Stay in touch: Five non-annoying ways of using recruiters, even if they have no jobs for you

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Recruiters are busy people; even in the current depressed job market they’re pitching for scarce new business or dealing with a deluge of CVs from often desperate or irate candidates.

The fact is that they may not have a position you’re suited to, but this doesn’t mean you should ditch the relationship.

After all, when the market does pick up, more candidates are likely to venture into the job market and people will be vying for their attention. At the same time, however, you don’t want to harass them with constant phone calls or irritating e-mails.

Here are five ways of ensuring the relationship remains a happy one:

1. Ask for intelligence: Don’t assume you know everything about the market. If your recruiter is competent, they’re not just going to be pitching for jobs, but also keeping in touch with employers about the long-term prospects for a particular sector or hiring strategies of individual firms.

“Recruiters should offer insight into where the current opportunities exist and perhaps offer additional market intelligence, news articles or reports to highlight which areas are currently hiring,” says Andy Dallas, director of Robert Half Financial Services.

2. Be available: Obviously, this to some extent depends on your position, but if you’re flexible (or unemployed) then a recruiter is more likely to think of you when an opportunity arises. Having a more long-term relationship – ie, more than simply putting yourself forward for a single opportunity – will aid this.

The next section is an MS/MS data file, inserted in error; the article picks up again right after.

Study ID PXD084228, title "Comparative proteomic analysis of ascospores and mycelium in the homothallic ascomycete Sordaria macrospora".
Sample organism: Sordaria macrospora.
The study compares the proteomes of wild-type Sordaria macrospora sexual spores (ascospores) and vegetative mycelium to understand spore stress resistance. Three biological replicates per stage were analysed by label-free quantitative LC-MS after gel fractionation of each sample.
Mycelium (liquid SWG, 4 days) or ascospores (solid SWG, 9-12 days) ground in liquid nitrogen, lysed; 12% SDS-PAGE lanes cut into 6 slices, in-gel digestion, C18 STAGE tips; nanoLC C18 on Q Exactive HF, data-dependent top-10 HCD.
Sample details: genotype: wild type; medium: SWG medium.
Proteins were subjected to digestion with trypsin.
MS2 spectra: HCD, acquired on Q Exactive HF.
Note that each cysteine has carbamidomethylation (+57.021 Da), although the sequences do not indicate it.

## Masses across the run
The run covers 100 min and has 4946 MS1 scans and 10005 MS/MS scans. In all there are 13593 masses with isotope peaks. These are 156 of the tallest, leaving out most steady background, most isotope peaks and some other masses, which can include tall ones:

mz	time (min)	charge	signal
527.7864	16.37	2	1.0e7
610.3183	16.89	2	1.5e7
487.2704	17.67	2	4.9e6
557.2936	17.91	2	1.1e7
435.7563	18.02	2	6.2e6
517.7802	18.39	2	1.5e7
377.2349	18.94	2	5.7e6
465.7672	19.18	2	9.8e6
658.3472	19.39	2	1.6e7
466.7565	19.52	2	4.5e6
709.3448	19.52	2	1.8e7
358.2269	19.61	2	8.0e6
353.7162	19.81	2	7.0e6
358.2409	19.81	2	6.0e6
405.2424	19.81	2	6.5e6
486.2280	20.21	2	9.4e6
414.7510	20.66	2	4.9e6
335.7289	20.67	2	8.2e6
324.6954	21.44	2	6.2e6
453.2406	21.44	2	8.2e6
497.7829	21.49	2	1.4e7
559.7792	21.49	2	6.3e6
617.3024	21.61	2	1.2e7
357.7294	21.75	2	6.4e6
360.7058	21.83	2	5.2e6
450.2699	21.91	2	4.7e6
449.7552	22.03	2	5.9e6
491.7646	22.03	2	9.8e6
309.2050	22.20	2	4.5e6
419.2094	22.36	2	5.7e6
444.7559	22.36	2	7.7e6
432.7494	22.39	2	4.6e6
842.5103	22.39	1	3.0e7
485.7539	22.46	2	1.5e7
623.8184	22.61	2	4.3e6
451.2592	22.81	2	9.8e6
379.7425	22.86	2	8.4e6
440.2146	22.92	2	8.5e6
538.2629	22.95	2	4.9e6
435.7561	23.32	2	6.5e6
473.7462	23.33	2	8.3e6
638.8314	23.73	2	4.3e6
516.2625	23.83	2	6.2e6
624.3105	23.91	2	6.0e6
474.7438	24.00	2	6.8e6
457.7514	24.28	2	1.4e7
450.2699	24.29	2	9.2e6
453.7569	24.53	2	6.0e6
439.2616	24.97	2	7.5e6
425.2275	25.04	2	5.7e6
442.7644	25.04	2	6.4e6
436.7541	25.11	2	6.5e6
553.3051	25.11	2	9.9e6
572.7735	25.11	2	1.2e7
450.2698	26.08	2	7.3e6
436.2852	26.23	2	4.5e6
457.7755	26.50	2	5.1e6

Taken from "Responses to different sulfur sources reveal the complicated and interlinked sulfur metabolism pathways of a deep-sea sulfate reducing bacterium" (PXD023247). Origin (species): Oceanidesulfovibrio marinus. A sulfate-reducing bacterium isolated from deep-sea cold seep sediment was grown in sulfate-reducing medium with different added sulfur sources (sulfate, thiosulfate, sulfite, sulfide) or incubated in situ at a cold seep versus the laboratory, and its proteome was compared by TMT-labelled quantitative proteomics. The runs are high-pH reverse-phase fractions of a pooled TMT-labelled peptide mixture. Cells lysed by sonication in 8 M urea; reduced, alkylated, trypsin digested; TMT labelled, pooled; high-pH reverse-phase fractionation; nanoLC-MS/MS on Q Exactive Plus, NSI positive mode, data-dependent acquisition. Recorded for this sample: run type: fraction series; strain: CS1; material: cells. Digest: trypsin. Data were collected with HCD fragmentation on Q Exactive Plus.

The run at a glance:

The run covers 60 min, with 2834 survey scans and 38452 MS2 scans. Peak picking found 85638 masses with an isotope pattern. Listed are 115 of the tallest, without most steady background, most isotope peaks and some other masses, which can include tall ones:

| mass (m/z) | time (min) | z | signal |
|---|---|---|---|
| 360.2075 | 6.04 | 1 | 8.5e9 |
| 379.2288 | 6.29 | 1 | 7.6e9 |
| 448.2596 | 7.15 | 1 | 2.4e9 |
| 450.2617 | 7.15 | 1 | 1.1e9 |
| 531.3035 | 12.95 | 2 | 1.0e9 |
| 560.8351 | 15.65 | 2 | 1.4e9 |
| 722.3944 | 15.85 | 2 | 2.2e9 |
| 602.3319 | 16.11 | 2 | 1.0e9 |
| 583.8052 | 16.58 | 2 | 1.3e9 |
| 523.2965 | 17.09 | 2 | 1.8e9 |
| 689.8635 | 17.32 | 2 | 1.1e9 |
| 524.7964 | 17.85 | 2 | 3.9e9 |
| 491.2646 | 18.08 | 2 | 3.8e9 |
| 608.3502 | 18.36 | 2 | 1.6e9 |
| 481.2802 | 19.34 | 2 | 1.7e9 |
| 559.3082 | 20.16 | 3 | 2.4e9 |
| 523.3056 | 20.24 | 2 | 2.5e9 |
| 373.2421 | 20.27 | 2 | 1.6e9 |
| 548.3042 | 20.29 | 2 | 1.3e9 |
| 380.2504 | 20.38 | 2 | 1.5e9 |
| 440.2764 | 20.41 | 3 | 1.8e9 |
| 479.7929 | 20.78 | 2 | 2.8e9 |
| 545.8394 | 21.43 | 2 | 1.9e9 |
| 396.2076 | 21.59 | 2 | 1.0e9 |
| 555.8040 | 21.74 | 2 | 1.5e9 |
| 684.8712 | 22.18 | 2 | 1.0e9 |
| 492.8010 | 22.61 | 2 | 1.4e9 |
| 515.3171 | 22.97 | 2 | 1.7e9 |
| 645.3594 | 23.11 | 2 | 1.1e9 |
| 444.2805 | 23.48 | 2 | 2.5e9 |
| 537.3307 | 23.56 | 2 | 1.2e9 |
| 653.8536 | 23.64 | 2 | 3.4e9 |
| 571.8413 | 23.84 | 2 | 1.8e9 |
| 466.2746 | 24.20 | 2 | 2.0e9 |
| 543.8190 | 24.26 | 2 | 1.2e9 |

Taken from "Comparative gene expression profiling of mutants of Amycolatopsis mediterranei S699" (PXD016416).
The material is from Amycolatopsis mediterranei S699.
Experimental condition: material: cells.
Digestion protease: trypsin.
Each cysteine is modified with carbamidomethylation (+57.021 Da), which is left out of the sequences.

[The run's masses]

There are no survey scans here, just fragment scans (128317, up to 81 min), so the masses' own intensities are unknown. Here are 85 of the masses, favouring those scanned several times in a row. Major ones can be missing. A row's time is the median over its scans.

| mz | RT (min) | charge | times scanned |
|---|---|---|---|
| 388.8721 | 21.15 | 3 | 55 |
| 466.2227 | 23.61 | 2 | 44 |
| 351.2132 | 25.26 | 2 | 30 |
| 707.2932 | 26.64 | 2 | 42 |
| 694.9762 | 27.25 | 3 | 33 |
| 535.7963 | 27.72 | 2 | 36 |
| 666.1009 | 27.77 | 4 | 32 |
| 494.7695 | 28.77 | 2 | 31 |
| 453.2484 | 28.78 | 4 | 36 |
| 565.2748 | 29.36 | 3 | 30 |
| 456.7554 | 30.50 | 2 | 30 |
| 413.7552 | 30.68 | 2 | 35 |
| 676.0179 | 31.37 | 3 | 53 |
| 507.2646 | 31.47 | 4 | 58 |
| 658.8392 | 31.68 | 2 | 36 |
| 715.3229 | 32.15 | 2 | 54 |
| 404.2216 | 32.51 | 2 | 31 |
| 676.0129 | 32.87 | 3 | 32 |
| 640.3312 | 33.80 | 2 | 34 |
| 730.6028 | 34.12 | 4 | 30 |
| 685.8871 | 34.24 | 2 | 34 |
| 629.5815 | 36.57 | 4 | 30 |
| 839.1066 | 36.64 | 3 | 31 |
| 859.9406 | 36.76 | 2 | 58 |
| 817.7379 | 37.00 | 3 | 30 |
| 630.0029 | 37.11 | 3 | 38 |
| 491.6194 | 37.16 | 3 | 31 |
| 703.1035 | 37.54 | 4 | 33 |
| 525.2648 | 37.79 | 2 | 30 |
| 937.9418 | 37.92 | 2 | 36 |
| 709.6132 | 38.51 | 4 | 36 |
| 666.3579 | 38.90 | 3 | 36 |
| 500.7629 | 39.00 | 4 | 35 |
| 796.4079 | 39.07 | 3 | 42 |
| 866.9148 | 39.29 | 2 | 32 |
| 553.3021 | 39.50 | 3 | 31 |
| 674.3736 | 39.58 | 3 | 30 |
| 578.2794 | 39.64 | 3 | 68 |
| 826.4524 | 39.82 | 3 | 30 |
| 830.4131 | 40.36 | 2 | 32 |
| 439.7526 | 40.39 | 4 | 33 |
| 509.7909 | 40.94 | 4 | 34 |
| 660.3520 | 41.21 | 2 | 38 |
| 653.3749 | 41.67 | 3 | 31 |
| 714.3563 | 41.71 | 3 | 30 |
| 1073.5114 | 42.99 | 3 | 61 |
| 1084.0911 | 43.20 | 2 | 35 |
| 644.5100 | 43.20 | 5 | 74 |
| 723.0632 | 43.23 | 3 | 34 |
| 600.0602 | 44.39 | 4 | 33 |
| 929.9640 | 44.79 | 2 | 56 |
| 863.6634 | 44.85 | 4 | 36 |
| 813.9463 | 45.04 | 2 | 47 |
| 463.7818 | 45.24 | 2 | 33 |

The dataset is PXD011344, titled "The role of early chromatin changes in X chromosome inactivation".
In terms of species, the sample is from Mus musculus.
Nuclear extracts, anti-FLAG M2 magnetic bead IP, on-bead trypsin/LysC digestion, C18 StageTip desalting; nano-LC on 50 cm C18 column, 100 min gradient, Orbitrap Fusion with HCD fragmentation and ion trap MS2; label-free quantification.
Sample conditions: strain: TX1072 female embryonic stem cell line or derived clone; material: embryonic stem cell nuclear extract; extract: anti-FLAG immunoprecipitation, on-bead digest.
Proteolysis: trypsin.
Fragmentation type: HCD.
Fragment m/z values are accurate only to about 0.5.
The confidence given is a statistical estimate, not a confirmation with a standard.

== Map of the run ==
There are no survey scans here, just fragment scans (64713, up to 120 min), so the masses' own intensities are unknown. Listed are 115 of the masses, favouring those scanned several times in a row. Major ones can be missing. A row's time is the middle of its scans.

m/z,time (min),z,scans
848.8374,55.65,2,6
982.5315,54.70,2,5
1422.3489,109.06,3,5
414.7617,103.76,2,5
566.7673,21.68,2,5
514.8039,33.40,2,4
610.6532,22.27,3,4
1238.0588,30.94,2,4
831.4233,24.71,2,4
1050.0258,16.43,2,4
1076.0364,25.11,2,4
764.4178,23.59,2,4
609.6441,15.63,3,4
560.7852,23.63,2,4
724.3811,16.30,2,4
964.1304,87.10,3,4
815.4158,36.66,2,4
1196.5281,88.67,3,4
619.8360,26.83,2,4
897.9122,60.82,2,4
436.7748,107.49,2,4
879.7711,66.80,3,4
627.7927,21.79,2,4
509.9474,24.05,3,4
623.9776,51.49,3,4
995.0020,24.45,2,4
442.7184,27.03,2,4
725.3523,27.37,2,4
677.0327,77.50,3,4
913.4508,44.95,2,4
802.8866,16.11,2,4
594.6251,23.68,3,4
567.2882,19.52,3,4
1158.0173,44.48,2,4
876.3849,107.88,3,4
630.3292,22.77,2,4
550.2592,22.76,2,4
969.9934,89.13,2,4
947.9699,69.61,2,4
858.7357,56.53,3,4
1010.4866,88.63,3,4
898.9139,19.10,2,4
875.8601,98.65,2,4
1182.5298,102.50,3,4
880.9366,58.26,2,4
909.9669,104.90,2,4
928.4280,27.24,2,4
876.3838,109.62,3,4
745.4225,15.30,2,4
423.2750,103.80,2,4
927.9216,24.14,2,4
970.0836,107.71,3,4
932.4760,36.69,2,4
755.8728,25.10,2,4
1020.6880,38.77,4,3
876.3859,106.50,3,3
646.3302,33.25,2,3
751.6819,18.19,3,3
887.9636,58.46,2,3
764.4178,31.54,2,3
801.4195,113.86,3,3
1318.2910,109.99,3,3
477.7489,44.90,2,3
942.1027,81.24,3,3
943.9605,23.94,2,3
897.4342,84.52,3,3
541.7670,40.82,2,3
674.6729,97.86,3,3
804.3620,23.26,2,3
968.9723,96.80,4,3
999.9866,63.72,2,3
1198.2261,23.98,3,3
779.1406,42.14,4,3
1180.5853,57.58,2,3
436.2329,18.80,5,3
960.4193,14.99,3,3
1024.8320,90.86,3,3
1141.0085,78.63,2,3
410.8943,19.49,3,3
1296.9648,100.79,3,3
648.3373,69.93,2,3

“You will also be front of mind for any opportunities that do come onto the consultant’s radar,” says Graeme Bradley, director, Marks Sattin. “These advantages are magnified in temporary markets and at junior levels, where timing is essential and the broad level of skills may be secondary to team fit or even availability.”

3. Seek advice on what additional skills you might need: The fact is, you might know everything there is to know about your individual sector, but you may not be as clued up about what employers are asking for in the current climate. Skill-sets might be evolving, requiring tweaks to your expertise. A good recruiter should advise on this.

“If there are things that a candidate can improve on then we work with them to identify practical steps to improve their performance next time – whether they need to adjust their interview technique or brush up on some technical skills,” says Geoff Fawcett, director, Hays Financial Markets.

4. Be sympathetic: The fact is you might think that a recruiter is there simply to service your needs, but at the moment they have their own concerns on the client side. It’s more common now for banks and financial services firms to pull roles, or suddenly revoke headcount that was previously signed off. Obviously, this can also be frustrating for the candidate, but placing blame purely on the shoulders of the recruiter won’t help your relationship.

“The proverbial elephant in the room is that sometimes recruiters don’t get any feedback, even after several rounds of interviews,” says David Leithead, Managing Director, Michael Page Financial Services. “Sometimes even the human resource liaison and the recruitment consultant aren’t even told the candidate is rejected.”

5. Stay regular: As a general guide, getting in touch with your recruiter once a month is frequent enough. They won’t appreciate a call every other day, particularly in a tepid job market. Obviously, neither will you.

“An experienced consultant will indicate throughout the process how the frequency of communications will change,” says Bradley. “But if your consultant is looking to catch up for coffee every five minutes I would be concerned.”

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